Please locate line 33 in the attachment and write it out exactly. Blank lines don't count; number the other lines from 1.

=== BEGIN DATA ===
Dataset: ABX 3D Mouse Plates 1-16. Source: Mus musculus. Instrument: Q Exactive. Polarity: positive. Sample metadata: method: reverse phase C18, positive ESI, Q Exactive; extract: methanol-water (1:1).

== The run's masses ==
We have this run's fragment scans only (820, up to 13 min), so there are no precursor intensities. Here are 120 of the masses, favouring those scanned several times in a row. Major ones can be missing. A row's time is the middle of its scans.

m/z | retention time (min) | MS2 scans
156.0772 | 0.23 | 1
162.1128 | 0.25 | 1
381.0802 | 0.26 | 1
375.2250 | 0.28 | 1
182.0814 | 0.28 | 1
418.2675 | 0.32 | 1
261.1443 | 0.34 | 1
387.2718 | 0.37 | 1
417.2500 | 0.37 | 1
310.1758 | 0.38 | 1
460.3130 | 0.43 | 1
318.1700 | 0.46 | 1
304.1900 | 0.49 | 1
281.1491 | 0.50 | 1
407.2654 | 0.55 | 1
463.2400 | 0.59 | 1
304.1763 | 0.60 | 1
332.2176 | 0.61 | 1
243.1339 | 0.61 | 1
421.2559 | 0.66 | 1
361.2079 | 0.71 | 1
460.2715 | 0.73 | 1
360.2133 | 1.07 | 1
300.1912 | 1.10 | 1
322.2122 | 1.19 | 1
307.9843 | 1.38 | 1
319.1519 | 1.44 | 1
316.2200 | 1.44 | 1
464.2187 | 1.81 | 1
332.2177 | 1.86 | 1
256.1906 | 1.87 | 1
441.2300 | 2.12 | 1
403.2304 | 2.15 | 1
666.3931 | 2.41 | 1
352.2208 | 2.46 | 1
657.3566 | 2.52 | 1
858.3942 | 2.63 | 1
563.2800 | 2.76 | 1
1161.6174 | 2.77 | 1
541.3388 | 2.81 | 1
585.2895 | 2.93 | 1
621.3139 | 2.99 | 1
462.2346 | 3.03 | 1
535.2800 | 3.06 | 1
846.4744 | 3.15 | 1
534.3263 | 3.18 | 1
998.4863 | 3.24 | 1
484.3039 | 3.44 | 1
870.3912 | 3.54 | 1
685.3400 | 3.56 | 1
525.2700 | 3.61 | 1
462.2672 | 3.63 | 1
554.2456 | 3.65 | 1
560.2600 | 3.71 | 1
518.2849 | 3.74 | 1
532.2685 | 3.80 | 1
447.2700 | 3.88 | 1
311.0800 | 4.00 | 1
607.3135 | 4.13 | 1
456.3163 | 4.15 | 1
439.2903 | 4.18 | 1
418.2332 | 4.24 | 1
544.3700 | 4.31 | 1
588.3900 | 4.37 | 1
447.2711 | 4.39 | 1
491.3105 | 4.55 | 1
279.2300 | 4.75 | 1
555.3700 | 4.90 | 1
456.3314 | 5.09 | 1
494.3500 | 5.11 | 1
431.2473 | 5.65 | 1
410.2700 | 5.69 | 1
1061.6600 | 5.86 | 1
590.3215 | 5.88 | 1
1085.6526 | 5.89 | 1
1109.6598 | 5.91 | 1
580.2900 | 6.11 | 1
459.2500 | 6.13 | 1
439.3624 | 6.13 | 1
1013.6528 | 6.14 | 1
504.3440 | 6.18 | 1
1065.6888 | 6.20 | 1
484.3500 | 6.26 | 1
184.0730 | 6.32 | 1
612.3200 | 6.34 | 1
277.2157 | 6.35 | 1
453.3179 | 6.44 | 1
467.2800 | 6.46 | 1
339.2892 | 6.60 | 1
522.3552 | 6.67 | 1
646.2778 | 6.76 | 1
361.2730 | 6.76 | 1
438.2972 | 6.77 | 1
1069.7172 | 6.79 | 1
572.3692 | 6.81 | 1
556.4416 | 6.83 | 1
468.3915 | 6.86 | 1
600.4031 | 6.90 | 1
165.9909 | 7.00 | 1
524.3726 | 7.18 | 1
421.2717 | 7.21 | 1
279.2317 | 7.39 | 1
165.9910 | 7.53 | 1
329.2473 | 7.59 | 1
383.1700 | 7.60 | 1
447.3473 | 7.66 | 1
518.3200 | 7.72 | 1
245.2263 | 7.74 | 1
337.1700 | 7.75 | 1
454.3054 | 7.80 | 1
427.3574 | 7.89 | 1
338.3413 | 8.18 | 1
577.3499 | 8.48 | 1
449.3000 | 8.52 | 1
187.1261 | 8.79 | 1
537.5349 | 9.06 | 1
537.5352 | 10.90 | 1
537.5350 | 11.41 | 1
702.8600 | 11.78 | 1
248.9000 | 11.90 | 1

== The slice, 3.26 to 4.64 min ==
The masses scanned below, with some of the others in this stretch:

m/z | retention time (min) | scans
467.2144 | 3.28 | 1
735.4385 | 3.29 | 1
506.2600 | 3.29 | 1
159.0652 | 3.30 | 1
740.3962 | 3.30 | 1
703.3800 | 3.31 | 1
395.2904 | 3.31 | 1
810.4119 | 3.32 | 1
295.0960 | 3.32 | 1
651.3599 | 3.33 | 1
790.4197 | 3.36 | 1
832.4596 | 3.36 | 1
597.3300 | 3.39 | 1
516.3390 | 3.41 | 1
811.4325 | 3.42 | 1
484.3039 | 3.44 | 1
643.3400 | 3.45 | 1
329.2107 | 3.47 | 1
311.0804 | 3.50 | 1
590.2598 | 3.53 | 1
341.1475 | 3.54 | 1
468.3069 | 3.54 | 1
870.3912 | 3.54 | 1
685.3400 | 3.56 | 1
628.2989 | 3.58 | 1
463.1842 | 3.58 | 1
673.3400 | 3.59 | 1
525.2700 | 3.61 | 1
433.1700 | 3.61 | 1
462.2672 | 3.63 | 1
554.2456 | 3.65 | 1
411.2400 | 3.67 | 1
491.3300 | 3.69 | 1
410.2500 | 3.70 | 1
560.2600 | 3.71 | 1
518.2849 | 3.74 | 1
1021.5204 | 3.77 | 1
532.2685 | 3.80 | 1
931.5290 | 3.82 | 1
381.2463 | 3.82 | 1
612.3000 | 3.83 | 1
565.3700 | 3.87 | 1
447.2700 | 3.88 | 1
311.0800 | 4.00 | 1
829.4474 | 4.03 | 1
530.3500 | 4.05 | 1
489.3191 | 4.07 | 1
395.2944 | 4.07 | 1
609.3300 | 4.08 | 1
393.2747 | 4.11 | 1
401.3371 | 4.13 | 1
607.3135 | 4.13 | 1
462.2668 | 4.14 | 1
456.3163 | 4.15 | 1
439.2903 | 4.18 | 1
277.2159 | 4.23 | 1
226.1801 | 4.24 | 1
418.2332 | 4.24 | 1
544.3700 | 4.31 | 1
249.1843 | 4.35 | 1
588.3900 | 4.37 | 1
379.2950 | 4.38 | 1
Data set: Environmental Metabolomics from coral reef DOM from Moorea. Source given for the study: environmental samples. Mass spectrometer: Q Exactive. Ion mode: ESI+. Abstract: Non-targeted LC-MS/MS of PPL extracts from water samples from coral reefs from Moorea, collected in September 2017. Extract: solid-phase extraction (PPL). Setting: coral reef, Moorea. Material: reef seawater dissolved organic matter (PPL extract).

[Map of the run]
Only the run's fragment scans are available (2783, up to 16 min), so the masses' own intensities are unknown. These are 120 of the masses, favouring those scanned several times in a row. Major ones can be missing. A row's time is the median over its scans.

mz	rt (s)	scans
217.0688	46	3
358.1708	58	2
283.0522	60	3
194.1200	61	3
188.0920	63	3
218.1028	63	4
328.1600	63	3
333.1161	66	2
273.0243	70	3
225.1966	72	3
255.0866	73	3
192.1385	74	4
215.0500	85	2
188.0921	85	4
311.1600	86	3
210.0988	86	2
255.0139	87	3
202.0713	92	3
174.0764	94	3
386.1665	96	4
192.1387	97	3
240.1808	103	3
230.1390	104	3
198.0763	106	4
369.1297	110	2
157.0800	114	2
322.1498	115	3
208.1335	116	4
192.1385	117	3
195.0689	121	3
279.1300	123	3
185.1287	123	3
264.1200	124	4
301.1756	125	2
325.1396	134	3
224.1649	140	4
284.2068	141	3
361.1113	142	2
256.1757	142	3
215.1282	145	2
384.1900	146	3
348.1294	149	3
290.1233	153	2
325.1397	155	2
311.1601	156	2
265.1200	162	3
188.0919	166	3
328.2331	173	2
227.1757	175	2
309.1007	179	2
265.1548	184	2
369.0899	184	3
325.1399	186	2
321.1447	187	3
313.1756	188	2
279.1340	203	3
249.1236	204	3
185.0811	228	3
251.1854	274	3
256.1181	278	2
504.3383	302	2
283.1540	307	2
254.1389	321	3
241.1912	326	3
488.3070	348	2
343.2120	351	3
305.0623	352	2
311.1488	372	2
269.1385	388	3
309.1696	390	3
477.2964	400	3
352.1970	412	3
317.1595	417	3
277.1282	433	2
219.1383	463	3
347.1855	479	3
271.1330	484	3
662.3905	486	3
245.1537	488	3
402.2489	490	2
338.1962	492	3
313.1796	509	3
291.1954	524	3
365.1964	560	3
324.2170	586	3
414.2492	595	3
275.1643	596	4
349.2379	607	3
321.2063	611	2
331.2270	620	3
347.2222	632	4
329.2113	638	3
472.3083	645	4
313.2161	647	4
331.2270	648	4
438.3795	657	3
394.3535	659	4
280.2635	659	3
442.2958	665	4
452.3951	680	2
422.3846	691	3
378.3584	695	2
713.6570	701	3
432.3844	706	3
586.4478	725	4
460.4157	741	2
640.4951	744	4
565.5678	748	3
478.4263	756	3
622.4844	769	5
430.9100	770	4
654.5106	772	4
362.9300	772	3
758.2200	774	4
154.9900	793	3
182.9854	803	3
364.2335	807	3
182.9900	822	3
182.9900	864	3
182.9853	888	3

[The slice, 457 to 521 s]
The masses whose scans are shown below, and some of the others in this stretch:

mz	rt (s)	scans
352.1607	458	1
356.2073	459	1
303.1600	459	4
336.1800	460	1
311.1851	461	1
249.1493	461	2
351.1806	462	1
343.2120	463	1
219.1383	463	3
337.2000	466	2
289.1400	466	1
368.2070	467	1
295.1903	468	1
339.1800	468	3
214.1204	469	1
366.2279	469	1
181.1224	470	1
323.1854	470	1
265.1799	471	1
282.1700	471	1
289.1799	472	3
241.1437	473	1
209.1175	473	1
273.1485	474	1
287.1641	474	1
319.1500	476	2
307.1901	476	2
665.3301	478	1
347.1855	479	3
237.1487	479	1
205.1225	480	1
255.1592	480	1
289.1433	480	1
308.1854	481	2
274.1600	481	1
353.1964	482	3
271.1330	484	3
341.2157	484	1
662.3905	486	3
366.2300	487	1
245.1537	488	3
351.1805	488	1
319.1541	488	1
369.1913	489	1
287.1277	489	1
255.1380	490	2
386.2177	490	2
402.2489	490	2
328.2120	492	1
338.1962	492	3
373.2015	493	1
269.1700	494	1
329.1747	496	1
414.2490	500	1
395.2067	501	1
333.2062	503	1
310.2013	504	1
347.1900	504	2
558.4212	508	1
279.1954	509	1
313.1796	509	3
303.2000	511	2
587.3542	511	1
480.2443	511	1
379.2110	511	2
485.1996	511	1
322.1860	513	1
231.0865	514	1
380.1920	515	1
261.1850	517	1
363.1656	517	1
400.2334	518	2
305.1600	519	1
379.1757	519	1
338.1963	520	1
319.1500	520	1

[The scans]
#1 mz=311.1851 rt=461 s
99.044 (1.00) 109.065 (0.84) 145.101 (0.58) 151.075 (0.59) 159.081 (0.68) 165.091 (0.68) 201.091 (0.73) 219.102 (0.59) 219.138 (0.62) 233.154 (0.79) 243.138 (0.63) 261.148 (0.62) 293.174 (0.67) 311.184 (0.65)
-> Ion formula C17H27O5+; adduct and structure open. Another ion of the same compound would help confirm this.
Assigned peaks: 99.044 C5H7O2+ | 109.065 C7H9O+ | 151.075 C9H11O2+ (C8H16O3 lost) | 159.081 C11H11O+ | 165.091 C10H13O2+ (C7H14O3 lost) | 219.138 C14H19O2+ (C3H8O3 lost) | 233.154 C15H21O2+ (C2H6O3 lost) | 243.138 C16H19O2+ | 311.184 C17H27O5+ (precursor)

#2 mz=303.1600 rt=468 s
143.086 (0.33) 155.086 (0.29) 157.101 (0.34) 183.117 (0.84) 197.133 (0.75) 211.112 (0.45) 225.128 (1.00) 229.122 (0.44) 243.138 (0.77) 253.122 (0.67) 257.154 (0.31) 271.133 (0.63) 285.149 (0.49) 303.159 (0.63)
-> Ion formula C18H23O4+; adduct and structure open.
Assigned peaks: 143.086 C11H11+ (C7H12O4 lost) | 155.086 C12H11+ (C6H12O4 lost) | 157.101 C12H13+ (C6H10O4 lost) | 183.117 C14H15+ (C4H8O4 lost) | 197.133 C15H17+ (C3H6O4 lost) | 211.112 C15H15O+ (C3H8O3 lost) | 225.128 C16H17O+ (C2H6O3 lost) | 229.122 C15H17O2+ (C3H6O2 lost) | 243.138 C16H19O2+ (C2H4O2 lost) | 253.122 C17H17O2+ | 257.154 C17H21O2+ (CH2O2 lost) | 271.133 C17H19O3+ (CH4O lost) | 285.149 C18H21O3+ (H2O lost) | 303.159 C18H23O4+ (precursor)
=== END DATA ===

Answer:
464.2187 | 1.81 | 1